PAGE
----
Fashion Revolution Week (FRW) happens every year in the week of the 24th April. The 24th April is the date of the Rana Plaza collapse in 2013; one of the biggest industrial disasters in history.
The Rana Plaza was a building in Bangladesh which housed some major garment factories for some of the biggest fashion brands. It employed around 5000 people and more than 1100 people died when the factory collapsed and an additional 2500 people were injured. Many of the victims were young women.
Every year FRW has a different theme to highlight how problematic and damaging the fast fashion industry is. 2021’s theme is Rights, Relationships and Revolution.
Human rights and the rights of nature are interconnected and interdependent; we are all part of the wider living world and our right to a healthy environment depends on the health of our planet. As a result, this year FRW is calling for a radical shift in our relationships. Our relationships with each other, with our clothes, within fashion supply chains and with the natural world.
What is fast fashion?
Fast fashion is on the rise. Many of us are now shopping more as clothing becomes cheaper to buy and new trends and collections are now dropping more often.
To keep up with this demand clothes are produced quickly and cheaply. This fast production of clothes also means that we are now not keeping pieces for very long; perhaps only 2-3 years. We are buying clothes to throw away and replace instead of perhaps investing in high quality pieces that will stand the test of time.
Consumption has now become so popular that it is now considered ‘bad’ if you wish to repeat an outfit. It is this attitude and increase in consumerism that has led to fast fashion.
Most fast fashion brands will also manufacture where labour is cheapest. Workers often face low wages and poor working conditions without fundamental human rights. There is often no transparency into these brands’ supply chains.
Fast fashion also has a disastrous impact on our planet and environment. These cheap, low quality materials need huge quantities of water to produce which depletes many critical water supplies. Additionally, they use toxic chemicals to dye textiles which leads to mass pollution of natural water supplies.
There are many fabrics to look out for when purchasing your clothes that are kinder to people and planet.
Organic Cotton – Compared to conventional cotton, organically grown cotton uses much less water. Organic cotton tends to be grown in rain-fed areas where farmers will rely on the rain to water their crops instead of depleting the water from other sources. There are also no chemicals used in the growing of organic cotton such as pesticides that will pollute the ground. Due to the lack of chemicals used, clothing made from organic cotton also tends to be softer and better for our skin.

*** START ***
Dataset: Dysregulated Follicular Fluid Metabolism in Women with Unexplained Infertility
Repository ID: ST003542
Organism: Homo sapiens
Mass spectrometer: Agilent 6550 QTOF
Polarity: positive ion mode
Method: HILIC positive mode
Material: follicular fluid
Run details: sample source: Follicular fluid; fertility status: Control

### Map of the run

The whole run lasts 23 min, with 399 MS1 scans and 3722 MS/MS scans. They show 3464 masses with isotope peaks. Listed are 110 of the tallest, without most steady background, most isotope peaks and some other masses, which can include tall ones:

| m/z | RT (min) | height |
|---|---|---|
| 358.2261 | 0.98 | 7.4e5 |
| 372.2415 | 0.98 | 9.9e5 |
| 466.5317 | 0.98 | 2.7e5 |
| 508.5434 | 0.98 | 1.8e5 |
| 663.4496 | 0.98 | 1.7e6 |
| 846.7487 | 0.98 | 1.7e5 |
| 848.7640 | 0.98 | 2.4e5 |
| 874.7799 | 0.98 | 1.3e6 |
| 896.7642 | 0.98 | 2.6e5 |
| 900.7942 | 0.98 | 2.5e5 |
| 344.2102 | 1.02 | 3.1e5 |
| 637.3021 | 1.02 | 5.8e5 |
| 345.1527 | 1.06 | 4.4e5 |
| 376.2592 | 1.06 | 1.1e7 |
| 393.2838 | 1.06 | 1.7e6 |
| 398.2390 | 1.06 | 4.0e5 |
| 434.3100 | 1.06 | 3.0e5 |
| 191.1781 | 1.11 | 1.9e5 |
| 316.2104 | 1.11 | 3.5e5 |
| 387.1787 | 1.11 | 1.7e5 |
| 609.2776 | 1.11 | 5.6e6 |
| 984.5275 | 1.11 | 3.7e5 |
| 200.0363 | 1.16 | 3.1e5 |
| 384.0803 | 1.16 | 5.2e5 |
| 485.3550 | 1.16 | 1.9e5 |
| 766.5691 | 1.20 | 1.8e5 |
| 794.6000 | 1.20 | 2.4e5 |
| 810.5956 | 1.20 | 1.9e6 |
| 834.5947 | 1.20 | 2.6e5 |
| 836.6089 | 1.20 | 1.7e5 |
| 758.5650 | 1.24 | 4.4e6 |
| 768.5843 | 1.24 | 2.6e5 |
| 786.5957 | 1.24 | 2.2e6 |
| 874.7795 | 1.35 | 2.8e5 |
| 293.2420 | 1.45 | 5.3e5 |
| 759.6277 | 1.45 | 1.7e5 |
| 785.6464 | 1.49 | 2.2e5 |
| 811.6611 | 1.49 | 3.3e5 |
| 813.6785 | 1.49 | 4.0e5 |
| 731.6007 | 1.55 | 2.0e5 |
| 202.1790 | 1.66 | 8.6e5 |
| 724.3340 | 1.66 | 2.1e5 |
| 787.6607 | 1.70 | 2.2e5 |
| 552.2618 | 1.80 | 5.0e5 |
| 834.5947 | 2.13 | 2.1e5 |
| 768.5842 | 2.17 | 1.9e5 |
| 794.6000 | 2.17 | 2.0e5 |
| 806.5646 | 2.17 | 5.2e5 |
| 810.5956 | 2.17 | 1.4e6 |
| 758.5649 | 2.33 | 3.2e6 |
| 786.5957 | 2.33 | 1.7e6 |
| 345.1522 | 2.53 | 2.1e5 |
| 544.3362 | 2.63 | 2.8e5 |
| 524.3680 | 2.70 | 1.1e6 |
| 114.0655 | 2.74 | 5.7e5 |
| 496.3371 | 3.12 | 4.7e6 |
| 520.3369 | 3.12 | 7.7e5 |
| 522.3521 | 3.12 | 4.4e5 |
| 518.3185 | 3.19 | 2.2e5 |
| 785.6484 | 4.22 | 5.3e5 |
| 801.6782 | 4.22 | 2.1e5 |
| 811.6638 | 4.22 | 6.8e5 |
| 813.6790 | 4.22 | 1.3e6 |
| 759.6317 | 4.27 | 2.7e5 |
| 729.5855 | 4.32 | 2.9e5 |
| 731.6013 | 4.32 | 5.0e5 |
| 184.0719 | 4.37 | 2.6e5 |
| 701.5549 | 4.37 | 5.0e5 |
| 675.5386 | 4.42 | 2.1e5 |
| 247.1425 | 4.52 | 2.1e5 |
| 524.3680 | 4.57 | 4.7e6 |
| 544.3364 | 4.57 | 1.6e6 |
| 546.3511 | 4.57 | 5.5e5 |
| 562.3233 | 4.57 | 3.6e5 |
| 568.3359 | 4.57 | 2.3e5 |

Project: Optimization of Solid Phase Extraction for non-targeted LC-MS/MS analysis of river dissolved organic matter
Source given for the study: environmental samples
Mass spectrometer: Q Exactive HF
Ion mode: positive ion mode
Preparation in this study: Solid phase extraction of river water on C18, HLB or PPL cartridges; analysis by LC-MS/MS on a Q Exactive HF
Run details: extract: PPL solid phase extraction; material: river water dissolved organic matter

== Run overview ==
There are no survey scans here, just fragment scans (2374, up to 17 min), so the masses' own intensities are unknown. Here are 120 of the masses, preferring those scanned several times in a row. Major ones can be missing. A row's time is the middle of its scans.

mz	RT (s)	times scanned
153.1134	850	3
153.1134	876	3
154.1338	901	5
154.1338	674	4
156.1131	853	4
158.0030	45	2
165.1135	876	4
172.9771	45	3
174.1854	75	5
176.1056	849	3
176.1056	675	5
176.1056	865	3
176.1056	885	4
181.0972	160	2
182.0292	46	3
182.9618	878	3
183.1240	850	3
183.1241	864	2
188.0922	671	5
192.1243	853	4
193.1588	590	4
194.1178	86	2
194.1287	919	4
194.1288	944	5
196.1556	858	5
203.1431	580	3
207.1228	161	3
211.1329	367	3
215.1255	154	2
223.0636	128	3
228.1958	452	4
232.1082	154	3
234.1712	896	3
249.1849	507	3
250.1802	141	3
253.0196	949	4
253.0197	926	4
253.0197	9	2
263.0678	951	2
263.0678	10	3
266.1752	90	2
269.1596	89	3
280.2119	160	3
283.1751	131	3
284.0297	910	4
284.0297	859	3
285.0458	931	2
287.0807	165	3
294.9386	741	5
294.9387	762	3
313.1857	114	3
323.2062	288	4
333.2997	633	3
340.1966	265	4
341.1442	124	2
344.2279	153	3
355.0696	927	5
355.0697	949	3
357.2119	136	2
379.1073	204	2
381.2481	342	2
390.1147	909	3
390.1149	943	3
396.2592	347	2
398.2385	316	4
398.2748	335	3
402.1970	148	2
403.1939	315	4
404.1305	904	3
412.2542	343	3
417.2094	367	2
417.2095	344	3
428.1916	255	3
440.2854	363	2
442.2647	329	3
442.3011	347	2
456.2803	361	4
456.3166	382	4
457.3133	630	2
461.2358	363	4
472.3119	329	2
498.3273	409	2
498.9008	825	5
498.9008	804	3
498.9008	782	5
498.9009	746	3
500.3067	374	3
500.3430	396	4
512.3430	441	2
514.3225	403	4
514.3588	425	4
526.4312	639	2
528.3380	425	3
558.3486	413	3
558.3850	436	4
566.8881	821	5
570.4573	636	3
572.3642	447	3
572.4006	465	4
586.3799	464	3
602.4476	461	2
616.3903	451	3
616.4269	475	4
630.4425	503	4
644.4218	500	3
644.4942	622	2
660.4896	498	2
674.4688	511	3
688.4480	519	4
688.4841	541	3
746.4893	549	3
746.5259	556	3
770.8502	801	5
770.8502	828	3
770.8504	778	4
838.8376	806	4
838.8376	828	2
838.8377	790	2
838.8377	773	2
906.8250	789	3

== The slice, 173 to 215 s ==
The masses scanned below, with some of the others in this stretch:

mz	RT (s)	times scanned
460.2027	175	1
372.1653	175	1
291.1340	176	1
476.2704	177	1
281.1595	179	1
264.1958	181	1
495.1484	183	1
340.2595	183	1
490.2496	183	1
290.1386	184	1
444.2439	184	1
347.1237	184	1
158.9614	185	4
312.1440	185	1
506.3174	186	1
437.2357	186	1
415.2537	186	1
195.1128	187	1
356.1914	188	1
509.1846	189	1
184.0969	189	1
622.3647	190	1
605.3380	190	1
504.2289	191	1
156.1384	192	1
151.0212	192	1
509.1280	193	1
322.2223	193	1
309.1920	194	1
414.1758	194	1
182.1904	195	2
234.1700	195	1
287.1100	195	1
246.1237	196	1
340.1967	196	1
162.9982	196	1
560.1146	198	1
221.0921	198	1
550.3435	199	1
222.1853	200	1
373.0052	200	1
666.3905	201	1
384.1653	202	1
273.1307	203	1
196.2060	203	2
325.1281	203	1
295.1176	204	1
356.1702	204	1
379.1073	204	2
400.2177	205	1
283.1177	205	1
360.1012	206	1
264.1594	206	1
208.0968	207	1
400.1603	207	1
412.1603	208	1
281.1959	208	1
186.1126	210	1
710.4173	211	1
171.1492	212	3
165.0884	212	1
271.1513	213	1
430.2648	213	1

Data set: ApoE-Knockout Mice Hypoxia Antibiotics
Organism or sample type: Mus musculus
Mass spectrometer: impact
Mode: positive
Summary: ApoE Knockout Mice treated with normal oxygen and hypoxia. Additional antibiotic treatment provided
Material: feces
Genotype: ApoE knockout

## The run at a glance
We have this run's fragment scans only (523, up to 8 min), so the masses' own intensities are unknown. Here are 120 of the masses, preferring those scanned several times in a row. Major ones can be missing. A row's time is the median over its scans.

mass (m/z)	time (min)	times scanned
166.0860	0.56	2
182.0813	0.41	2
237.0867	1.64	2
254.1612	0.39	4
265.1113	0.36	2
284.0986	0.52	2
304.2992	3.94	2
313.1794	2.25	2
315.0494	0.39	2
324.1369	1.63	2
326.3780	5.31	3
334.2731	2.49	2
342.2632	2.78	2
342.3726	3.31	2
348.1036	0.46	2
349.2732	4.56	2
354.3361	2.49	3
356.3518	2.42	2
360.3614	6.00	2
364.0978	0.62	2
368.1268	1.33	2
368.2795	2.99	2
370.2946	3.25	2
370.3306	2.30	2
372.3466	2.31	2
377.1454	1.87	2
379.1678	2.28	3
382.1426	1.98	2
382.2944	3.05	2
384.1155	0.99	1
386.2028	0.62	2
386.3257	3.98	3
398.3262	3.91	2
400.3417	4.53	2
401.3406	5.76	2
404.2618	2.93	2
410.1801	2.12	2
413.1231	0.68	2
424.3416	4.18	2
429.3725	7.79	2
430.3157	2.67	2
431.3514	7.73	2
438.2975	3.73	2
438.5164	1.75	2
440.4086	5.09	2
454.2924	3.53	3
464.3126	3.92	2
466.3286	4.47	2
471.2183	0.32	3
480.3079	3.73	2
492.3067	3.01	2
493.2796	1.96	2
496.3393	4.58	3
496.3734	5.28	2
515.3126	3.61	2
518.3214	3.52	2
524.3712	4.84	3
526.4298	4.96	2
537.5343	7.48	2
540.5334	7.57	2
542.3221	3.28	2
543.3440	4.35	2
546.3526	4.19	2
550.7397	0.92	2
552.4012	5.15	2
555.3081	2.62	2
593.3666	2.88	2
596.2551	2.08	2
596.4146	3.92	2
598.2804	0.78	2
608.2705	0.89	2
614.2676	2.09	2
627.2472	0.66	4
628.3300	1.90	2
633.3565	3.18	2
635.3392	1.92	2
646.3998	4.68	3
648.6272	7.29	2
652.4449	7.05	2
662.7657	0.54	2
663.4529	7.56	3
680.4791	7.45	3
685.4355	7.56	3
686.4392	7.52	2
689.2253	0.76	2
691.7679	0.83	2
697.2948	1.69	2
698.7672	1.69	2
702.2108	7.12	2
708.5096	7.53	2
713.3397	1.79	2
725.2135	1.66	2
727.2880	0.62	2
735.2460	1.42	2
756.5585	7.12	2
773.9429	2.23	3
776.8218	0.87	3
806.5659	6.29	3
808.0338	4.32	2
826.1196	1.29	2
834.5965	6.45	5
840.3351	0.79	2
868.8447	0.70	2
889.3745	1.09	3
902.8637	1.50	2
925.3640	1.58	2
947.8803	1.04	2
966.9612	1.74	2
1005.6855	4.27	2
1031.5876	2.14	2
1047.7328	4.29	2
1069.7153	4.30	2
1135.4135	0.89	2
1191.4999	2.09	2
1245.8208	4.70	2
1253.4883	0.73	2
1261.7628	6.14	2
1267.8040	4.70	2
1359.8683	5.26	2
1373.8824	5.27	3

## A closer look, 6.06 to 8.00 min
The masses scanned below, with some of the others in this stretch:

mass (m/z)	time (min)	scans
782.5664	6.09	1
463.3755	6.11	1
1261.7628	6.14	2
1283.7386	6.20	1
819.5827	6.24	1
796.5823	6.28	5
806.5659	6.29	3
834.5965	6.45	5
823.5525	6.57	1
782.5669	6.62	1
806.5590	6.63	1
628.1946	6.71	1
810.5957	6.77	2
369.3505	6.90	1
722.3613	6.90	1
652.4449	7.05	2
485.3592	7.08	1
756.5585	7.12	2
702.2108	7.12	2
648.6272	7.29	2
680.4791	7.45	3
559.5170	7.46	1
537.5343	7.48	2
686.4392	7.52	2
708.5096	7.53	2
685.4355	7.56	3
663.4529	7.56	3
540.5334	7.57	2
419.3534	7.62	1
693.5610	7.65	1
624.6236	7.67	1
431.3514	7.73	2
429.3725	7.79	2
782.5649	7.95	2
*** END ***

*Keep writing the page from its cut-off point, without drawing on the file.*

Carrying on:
Linen – Linen is one of the oldest and natural fabrics in the world. Linen can grow without the use of harmful chemicals and pesticides. Also, the flax plant that linen comes from needs little water to grow and can rely on just rainwater. Linen is also extremely lightweight and breathable.
Bamboo – Bamboo fabrics are eco-friendly and sustainable. Bamboo is known to grow quickly without the use of chemicals and pesticides. It also does not need large amounts of water to grow. As it grows quickly, that means that there is not a shortage of the plant; it is able to regenerate itself. Bamboo fabrics have many anti-bacterial properties making it absorbent and breathable.
These are just some of the sustainable fabrics you can look out for when trying to find more sustainable pieces. Some of our favourite brands who use ethical fabrics such as the ones above and more are Nomads Clothing, People Tree and Thought Clothing.
What is the link between fast fashion and climate change?
The fashion industry is now one of the most polluting in the world. Not only is it effecting the lives of the workers producing the clothes it is having a massive impact on climate change.
The amount of water that is needed to grow conventional cotton is vast and often takes from natural sources such as lakes and rivers that are vital to many communities. As well as this, a large amount of toxins and chemicals are used to produce clothes that also end up being discarded in these water supplies, endangering our environment, people and wildlife. It is also the countries that are contributing the least to climate change that are disproportionately affected by it.
Now that we are producing more clothes than ever the number of greenhouse gases that are emitted continues to rise. We are also now throwing more and more items of clothing away with a large proportion going to landfill.
This is why this year’s Fashion Revolution Week is focussing on relationships. We cannot allow big businesses to profit whilst supply chain workers struggle to live in dignity. A revolution is needed for our own prosperity and wellbeing and for the health of our earth and oceans.
Collaboration and mutual support are essential and we are more powerful when we all work together.
Why not ask your favourite fashion brand #whomademyclothes?